Jumping forward to Monday June 10th, my appointment with our onsite clinic was set for 7:00 a.m.  I needed to be seen there before I could be officially released to return to my desk for work.  By 8:00 a.m., I was once again walking the familiar halls of my office building.  It was strange, but once I was actually onsite, I felt almost excited.  I explained it as that “first day of school” feeling.  The butterflies and the anticipation.  Yes, it’s silly I know.  I had only been gone 10 weeks, not a year.  But nonetheless, here I was heading back to what for me was routine and familiar.  Being someone with extreme anxiety and OCD, routines and familiarity are important aspects of contentment.  Little did I know this would help pull me out of my funk.  I’d become so recluse the last few weeks at home that I had forgotten how good it felt to interact with other people.

When I walked into my office, I had to smile as my coworkers had decorated my office with cute balloons and streamers to welcome me back.  It felt so nice to know that I was missed and that people were happy to see me return.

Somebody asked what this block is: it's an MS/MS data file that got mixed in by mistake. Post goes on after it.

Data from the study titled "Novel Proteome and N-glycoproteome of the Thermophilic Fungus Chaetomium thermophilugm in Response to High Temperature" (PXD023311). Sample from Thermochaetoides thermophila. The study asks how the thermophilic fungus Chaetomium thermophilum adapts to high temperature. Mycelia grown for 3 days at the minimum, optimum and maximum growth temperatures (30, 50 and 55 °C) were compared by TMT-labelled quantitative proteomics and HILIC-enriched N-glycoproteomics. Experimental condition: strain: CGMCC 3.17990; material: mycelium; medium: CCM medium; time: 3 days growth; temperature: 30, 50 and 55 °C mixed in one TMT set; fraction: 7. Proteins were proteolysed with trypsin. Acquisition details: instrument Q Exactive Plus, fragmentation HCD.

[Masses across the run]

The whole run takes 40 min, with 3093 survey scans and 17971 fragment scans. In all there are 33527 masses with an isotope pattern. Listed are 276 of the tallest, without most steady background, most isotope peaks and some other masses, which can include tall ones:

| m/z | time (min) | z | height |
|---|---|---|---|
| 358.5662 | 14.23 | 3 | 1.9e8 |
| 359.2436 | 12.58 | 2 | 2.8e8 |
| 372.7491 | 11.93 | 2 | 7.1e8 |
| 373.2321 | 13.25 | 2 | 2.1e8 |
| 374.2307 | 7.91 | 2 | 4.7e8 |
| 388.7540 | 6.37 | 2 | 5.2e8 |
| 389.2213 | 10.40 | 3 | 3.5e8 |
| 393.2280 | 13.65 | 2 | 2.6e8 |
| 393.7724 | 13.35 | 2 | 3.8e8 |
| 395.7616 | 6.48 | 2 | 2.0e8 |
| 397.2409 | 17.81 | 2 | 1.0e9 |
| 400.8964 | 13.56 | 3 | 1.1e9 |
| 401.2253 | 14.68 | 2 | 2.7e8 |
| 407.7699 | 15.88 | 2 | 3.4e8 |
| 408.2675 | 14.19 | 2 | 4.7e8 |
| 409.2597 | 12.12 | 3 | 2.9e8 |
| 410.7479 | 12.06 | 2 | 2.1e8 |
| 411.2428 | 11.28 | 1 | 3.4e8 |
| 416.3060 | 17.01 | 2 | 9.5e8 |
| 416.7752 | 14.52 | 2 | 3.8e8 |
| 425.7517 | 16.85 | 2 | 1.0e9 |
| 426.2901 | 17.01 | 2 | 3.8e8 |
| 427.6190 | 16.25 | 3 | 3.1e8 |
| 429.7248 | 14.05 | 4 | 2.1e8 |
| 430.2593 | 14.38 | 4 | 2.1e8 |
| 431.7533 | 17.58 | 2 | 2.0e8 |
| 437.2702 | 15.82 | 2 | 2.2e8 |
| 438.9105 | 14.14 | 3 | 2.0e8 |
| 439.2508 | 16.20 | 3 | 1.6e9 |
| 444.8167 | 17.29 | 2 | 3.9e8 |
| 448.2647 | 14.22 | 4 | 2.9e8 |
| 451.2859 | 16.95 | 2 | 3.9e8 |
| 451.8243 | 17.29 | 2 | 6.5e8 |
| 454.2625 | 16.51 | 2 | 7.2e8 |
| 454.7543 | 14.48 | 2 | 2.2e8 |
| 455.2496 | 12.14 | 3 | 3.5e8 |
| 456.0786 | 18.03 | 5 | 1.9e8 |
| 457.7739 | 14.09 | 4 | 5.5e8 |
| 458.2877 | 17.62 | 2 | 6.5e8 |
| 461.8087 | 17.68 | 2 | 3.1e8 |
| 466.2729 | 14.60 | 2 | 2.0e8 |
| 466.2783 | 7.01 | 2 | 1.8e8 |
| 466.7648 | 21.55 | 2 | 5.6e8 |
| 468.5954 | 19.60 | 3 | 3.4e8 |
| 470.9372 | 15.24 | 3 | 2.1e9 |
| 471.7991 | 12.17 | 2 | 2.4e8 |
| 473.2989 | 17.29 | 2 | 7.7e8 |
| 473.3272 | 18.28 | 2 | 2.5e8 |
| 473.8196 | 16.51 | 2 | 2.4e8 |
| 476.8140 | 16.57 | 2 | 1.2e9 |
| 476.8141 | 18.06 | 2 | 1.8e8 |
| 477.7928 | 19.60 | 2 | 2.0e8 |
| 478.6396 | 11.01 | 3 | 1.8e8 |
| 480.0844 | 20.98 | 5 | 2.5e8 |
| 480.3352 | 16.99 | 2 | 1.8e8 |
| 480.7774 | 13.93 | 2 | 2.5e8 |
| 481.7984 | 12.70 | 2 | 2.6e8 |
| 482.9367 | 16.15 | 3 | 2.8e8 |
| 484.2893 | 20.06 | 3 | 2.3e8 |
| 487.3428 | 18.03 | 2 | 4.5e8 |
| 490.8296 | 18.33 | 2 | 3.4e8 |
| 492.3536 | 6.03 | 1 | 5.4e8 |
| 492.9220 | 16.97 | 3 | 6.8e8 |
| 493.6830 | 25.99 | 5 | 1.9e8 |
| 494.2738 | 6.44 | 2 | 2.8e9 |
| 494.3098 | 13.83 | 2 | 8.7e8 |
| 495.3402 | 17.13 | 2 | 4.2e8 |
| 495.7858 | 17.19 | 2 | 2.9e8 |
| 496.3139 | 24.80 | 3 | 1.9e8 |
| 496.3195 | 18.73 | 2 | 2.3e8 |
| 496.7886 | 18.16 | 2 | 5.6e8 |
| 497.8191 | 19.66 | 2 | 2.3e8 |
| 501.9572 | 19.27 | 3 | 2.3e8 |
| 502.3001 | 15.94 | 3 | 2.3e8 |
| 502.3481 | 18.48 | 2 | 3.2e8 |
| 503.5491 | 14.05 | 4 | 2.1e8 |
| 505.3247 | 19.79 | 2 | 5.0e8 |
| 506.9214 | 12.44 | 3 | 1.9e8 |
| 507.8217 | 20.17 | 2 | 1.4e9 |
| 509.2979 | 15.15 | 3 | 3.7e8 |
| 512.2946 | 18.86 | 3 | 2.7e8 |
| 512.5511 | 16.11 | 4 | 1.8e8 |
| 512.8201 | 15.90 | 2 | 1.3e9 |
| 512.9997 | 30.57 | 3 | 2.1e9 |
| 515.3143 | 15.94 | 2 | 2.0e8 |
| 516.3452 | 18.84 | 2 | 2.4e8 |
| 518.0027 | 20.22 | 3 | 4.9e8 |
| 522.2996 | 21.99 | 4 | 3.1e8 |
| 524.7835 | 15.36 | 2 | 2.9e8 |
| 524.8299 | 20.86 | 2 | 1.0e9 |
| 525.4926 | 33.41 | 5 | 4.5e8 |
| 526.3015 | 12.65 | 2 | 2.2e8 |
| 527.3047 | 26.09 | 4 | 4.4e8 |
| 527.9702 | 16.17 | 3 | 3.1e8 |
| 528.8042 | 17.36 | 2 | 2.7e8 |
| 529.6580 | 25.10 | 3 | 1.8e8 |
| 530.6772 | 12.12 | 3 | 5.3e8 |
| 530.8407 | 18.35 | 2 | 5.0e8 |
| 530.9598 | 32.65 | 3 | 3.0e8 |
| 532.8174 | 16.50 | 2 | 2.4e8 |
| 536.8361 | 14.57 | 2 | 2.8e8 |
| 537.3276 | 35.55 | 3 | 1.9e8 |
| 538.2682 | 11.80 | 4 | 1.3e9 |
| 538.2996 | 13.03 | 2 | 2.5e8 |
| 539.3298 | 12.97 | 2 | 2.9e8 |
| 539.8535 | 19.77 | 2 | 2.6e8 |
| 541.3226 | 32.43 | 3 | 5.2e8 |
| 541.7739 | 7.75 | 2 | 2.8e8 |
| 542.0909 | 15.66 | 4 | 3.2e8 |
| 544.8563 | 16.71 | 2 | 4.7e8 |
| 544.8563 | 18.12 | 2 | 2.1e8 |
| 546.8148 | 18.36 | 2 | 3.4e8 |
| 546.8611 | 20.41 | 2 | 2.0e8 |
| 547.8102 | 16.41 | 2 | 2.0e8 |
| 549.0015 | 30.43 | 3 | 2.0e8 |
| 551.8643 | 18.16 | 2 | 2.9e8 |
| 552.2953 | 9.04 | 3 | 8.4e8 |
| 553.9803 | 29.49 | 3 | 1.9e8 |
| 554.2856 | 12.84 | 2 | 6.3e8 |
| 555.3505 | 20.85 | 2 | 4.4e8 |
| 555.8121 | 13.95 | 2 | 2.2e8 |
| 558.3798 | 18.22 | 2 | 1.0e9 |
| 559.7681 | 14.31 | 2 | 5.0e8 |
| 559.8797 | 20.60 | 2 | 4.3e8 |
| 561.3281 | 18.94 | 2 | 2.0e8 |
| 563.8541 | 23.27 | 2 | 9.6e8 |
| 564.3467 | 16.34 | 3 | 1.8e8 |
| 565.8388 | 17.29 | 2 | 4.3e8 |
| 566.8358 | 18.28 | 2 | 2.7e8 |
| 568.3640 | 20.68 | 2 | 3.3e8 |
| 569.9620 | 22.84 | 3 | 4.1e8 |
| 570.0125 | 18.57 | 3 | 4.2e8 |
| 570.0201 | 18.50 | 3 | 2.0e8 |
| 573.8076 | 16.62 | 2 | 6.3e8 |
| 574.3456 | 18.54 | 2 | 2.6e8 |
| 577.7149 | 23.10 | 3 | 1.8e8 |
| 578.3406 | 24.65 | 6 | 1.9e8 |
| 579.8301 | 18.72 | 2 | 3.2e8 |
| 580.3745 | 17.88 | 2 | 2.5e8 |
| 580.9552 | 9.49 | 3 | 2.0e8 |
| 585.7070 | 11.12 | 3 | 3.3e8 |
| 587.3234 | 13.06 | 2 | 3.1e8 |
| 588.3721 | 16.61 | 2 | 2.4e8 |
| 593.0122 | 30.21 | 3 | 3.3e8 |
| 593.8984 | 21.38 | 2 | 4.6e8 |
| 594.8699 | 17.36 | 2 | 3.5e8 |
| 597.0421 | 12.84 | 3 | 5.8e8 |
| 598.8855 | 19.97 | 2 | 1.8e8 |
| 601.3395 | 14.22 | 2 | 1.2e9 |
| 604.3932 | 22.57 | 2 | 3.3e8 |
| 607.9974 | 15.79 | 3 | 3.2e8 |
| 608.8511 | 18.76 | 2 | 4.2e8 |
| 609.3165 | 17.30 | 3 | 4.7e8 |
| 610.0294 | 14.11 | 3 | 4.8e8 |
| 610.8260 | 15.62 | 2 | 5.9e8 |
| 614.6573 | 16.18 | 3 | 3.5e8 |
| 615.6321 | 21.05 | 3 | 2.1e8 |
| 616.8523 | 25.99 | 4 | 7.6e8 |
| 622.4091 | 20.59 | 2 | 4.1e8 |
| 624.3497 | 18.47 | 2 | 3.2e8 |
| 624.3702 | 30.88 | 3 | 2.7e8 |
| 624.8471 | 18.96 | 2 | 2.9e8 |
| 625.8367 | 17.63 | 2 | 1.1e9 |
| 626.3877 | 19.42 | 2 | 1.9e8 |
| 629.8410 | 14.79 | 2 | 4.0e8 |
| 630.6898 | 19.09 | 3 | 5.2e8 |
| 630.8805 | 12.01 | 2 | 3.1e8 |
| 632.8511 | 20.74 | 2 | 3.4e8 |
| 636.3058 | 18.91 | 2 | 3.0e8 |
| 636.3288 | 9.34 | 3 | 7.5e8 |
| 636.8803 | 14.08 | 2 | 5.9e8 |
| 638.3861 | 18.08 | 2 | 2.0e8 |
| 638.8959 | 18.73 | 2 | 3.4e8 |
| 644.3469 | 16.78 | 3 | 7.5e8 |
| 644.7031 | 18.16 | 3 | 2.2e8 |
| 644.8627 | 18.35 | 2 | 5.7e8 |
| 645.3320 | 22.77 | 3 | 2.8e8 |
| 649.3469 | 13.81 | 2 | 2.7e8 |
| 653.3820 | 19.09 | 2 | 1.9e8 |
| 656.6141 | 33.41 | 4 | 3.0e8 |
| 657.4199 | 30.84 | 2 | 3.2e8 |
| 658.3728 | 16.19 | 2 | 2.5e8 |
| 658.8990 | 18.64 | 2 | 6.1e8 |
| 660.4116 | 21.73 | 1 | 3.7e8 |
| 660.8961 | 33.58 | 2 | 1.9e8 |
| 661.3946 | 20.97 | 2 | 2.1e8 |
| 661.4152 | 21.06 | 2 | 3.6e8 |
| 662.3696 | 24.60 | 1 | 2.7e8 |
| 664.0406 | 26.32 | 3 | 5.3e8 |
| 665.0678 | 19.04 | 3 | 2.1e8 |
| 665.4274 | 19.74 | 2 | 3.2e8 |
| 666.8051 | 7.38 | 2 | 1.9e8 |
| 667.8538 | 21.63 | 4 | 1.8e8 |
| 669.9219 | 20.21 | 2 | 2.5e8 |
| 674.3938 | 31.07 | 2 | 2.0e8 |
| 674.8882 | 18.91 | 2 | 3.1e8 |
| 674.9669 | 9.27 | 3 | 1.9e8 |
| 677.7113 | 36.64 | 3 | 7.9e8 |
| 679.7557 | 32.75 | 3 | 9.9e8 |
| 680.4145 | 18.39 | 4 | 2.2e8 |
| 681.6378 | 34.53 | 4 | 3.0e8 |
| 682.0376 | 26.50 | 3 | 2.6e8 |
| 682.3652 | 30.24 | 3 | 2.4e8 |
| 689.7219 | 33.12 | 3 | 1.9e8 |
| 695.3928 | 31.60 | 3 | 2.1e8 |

It’s been 4 days now since I returned to work.  Things are going good and I am slowly getting back into the grove and catching up on emails and paperwork.  I am thankful for the 5 hour a day limited work schedule, as I do notice the pelvic pains start at about hour 4.  I am assuming that as I start strengthening my abdominal muscles, the pains will eventually subside overtime.  Until then I am trying to go easy on myself and not get to terribly frustrated when the stabbing pains get to sharp to ignore.  I have said often over the past 11 weeks that I am not sure if I will ever feel like my old self again…  I’ve been fighting this internal battle to try and regain what I feel like I have lost.  But I’m starting to realize that it really doesn’t matter.  The old me.. the new me…  either way, I’m still me and I plan on making the best of whoever I happen to be at this very moment.

So, let the journey continue……………………………………….

My Hysterectomy Story: Day 12 postop

Today is day 12 post hysterectomy surgery.  I’m very disappointed in myself that I was not able to document my progress everyday as I had hoped.  I’ve been struggling with both physical and emotional issues since the surgery, not to mention pretty severe anxiety.